Souslova EA, Belousov VV, Lock J, Stromblad S, Kasparov S, Bolshakov AP, Pinelis VG, Labas YA, Lukyanov S, Mayr LM, Chudakov DM. Single fluorescent protein-based Ca2+ sensors with increased dynamic range. BMC Biotechnol. 2007; 7 :37. / pmid: 17603870

Caspase-3 Apoptosis Sensors Casper3-BG and Casper3-GR

  • Early detection of Caspase-3 activity onset
  • High sensitivity
  • Direct expression in cells
  • No exogenous chemical compounds required
  • Recommended for early detection of apoptosis

Caspase-3 (CPP32, apopain, YAMA), a member of asparate-specific cysteinyl proteases (or caspases) family, is a key mediator of apoptosis of mammalian cells [Kothakota et al., 1997]. Caspase-3 is activated during the early stages of apoptosis by self-proteolysis and/or cleavage by another protease. Active caspase-3 cleaves and activates caspases and many other cellular proteins, leading to apoptotic chromatin condensation and DNA fragmentation in all cell types examined [Porter and Janicke, 1999].

Casper3-BG is a FRET based sensor that can be used for detection of caspase-3 mediated apoptosis in living cells. The sensor consists of blue and green fluorescent proteins, TagBFP and TagGFP2, connected by the linker containing caspase-3 cleavage sequence, DEVD. Good overlap between the emission spectrum of TagBFP and the absorbance spectra of TagGFP2 ensures efficient FRET between these proteins [Subach et al., 2008].

The activation of caspase-3 during apoptosis leads to cleavage of DEVD sequence and elimination of FRET that can be detected as a decrease in green emission of TagGFP2 and a simultaneous increase in blue emission of TagBFP.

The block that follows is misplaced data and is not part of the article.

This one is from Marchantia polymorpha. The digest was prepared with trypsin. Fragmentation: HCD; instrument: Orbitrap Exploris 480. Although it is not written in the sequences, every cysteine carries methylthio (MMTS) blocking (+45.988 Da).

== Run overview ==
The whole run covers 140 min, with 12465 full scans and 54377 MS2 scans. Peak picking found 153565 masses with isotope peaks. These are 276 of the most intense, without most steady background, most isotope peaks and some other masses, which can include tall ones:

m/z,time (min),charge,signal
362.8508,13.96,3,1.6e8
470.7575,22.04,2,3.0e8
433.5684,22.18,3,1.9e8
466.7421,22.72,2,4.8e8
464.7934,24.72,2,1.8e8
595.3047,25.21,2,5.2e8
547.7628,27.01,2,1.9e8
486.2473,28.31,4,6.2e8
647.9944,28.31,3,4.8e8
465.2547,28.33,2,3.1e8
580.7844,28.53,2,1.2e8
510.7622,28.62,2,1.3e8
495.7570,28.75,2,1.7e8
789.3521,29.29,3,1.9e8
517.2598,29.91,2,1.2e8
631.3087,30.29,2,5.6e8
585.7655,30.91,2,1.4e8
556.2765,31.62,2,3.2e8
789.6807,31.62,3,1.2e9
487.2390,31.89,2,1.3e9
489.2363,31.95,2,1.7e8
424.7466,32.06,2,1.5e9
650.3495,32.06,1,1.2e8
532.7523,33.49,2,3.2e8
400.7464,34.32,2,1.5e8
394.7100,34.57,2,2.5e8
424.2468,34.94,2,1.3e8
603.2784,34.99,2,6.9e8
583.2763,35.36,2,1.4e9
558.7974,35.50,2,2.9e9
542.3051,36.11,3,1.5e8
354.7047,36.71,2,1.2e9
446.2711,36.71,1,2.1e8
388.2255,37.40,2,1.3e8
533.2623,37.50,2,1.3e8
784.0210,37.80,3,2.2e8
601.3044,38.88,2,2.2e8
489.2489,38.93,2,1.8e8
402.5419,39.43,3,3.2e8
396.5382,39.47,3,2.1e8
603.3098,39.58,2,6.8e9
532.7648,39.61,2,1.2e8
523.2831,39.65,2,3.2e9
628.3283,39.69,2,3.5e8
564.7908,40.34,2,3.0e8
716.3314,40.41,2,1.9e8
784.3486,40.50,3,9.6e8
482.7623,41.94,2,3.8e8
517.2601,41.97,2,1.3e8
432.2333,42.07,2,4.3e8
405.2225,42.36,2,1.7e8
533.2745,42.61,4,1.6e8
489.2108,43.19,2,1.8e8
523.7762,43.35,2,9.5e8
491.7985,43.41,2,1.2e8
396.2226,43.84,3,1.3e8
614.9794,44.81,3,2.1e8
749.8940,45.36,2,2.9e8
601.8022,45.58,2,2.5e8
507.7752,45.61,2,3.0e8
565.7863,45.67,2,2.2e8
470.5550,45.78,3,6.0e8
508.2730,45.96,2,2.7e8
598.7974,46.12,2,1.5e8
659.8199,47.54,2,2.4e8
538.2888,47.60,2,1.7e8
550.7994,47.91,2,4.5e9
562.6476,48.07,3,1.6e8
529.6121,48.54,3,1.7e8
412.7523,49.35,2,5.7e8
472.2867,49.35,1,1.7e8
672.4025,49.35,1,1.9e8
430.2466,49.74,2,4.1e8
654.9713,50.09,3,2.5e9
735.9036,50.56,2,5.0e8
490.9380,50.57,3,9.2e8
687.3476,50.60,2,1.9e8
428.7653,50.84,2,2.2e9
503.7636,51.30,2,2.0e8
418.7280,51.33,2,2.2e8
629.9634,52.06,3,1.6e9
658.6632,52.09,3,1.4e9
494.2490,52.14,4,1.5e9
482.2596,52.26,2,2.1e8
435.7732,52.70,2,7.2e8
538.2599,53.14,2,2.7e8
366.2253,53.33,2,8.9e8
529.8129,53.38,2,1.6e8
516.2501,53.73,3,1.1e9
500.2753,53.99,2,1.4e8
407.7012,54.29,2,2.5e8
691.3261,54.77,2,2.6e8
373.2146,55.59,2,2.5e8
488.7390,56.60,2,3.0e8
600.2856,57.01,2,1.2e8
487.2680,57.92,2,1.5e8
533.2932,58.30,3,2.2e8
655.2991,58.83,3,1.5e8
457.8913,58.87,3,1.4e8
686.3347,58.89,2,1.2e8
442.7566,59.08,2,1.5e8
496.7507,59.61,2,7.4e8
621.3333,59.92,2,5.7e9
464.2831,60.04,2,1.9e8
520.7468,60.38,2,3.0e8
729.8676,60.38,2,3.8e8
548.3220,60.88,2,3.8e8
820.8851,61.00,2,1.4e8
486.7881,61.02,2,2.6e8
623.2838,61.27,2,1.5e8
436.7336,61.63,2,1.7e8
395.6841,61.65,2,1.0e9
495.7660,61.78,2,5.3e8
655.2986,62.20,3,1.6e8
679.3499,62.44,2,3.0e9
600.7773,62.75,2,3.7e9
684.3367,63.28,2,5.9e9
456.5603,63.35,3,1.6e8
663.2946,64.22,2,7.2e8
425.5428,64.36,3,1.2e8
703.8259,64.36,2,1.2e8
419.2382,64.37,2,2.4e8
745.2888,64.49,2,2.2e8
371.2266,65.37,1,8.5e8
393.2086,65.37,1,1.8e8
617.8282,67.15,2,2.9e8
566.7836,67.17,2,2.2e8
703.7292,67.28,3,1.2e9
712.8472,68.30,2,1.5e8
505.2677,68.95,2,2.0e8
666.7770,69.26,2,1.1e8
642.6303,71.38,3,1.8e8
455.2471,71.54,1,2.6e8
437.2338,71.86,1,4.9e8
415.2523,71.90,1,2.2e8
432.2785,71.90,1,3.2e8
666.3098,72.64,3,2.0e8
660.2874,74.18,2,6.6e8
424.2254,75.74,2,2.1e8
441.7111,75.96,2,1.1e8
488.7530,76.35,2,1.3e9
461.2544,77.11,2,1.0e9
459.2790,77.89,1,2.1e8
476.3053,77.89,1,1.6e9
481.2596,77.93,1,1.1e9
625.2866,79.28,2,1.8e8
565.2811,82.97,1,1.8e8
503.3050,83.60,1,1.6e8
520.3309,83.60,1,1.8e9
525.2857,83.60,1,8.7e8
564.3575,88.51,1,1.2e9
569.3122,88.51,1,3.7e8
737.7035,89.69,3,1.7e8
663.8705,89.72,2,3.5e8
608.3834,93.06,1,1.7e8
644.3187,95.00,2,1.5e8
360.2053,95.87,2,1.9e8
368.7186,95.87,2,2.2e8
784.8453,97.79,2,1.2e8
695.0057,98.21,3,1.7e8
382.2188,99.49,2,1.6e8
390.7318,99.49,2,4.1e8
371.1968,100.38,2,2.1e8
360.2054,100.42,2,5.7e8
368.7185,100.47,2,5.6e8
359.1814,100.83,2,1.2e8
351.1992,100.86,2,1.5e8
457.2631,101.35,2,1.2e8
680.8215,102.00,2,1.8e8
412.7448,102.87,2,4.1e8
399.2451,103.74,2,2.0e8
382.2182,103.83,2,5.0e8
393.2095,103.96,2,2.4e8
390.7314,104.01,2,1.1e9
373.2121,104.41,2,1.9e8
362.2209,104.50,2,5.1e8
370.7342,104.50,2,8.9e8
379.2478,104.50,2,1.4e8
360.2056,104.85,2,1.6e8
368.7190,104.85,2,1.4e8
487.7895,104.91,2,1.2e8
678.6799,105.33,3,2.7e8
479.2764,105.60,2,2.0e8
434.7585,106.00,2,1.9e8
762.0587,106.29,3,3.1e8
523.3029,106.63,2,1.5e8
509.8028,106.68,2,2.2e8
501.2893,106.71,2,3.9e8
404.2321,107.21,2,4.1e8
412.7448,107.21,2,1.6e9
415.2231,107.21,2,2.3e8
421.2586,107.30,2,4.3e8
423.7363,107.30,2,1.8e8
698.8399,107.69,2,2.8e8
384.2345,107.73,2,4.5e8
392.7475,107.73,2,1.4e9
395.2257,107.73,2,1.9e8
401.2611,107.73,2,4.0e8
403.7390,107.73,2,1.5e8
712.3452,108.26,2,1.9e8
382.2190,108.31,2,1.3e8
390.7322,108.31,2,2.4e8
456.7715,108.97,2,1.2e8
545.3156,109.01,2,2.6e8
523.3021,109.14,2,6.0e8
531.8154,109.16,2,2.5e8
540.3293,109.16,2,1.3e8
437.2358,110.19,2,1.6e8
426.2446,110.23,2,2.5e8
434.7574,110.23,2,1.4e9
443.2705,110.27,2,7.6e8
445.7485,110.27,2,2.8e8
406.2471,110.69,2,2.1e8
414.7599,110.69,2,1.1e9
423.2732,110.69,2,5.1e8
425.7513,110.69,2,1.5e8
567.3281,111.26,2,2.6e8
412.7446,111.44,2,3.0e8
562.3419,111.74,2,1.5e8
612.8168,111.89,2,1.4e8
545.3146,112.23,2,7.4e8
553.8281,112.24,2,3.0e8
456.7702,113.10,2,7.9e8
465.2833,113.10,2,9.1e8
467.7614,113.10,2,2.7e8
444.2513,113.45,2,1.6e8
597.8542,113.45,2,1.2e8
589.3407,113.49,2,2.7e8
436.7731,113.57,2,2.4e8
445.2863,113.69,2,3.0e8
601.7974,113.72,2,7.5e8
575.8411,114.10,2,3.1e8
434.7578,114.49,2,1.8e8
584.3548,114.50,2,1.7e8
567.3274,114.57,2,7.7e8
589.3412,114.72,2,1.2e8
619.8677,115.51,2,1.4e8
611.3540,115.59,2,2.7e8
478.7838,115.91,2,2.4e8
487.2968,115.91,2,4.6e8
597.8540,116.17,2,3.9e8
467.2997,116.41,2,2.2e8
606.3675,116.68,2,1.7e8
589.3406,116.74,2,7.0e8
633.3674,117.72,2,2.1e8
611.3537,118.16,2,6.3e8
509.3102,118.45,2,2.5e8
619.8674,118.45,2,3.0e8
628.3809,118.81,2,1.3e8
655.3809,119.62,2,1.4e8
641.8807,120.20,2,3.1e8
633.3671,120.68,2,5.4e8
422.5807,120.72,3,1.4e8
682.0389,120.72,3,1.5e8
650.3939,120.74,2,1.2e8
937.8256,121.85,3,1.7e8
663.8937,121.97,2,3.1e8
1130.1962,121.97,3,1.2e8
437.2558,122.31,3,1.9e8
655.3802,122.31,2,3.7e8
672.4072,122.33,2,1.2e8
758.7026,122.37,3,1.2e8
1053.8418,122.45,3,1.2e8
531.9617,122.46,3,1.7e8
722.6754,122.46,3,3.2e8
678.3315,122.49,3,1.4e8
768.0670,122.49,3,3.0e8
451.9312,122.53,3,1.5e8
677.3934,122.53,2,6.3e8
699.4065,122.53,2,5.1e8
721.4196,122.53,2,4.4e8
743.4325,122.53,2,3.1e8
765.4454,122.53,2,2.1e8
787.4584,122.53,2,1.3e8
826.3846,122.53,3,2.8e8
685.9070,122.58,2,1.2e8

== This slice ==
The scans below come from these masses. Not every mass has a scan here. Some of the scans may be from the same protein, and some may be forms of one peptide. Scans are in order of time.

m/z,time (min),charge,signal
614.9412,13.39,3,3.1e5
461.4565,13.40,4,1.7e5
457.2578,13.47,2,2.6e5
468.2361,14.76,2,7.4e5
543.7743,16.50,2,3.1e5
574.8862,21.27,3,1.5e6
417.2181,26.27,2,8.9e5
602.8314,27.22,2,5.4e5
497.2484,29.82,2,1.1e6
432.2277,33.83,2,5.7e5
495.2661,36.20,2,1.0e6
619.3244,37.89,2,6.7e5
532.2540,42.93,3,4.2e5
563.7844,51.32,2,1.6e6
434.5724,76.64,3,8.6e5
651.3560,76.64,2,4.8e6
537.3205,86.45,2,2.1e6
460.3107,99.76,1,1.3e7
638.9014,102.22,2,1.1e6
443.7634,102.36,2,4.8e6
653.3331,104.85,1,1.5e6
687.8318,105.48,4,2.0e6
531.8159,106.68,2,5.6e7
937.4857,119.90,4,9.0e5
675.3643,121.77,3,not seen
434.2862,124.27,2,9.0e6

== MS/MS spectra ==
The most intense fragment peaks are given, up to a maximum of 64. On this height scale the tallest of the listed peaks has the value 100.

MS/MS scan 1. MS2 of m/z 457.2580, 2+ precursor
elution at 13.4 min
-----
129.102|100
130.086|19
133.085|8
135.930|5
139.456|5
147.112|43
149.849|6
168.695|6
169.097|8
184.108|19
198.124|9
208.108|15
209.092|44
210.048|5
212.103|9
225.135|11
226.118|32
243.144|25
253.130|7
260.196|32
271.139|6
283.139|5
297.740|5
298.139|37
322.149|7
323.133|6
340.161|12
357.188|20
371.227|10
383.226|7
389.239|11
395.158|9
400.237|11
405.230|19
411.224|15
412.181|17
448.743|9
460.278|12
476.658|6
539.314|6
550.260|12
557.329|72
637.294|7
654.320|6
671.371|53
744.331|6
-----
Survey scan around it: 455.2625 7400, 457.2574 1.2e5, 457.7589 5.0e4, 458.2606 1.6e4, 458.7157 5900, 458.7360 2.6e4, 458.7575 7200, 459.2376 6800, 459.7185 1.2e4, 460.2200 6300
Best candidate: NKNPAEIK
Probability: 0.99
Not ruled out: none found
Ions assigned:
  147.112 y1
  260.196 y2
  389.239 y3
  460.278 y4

Casper3-GR is a FRET based sensor that can be used for detection of caspase-3 mediated apoptosis in living cells. The sensor consists of green and red fluorescent proteins TagGFP and TagRFP connected by the linker containing caspase-3 cleavage sequence DEVD. The high fluorescence quantum yield of TagGFP along with the high molar extinction coefficient of TagRFP and excellent overlap of donor emission and acceptor excitation spectra result in highly effective FRET between these fluorescent proteins [Shcherbo et al., 2009].

The activation of caspase-3 during apoptosis leads to cleavage of DEVD sequence and elimination of FRET that can be detected as decrease in the red emission of TagRFP and a simultaneous increase in green emission of TagGFP. Direct monitoring of the donor/acceptor emission ratio demonstrated up to 5-fold ratio changes upon cleavage by recombinant caspase 3 in vitro. The increase in donor fluorescence intensity was at least 2-fold corresponding to a FRET efficiency of at least 50%.

Kothakota S, Azuma T, Reinhard C, Klippel A, Tang J, Chu K, McGarry TJ, Kirschner MW, Koths K, Kwiatkowski DJ, Williams LT. Caspase-3-generated fragment of gelsolin: effector of morphological change in apoptosis. Science. 1997; 278 (5336):294-8. / pmid: 9323209

Porter AG, Janicke RU. Emerging roles of caspase-3 in apoptosis. Cell Death Differ. 1999; 6 (2):99-104. / pmid: 10200555

Shcherbo D, Souslova EA, Goedhart J, Chepurnykh TV, Gaintzeva A, Shemiakina II, Gadella TW, Lukyanov S, Chudakov DM. Practical and reliable FRET/FLIM pair of fluorescent proteins. BMC Biotechnol. 2009; 9 :24. doi: 10.1186/1472-6750-9-24 / pmid: 19321010

 

Casper3 Bg

Imaging of FRET intensity in staurosporine-treated HeLa cells using caspase-3 apoptosis sensor Casper3-BG.
Activation of caspase-3 leads to elimination of FRET between TagBFP and TagGFP2 fluorescent proteins, resulting in the decrease of green and increase of blue fluorescence. (A) Cells treated with staurosporine are shown as overlaid fluorescent images of blue and green channels (left panels). The corrected FRET signals are shown in pseudocolor (right panels). Scale bar represents 10 μm. (B) Time course of corrected FRET signal for the four cells is shown. 

you need any help?

Please contact:

Dr. Bettina Buchmann

Tel. +49 (0) 6221 71415 16 info@biocat.com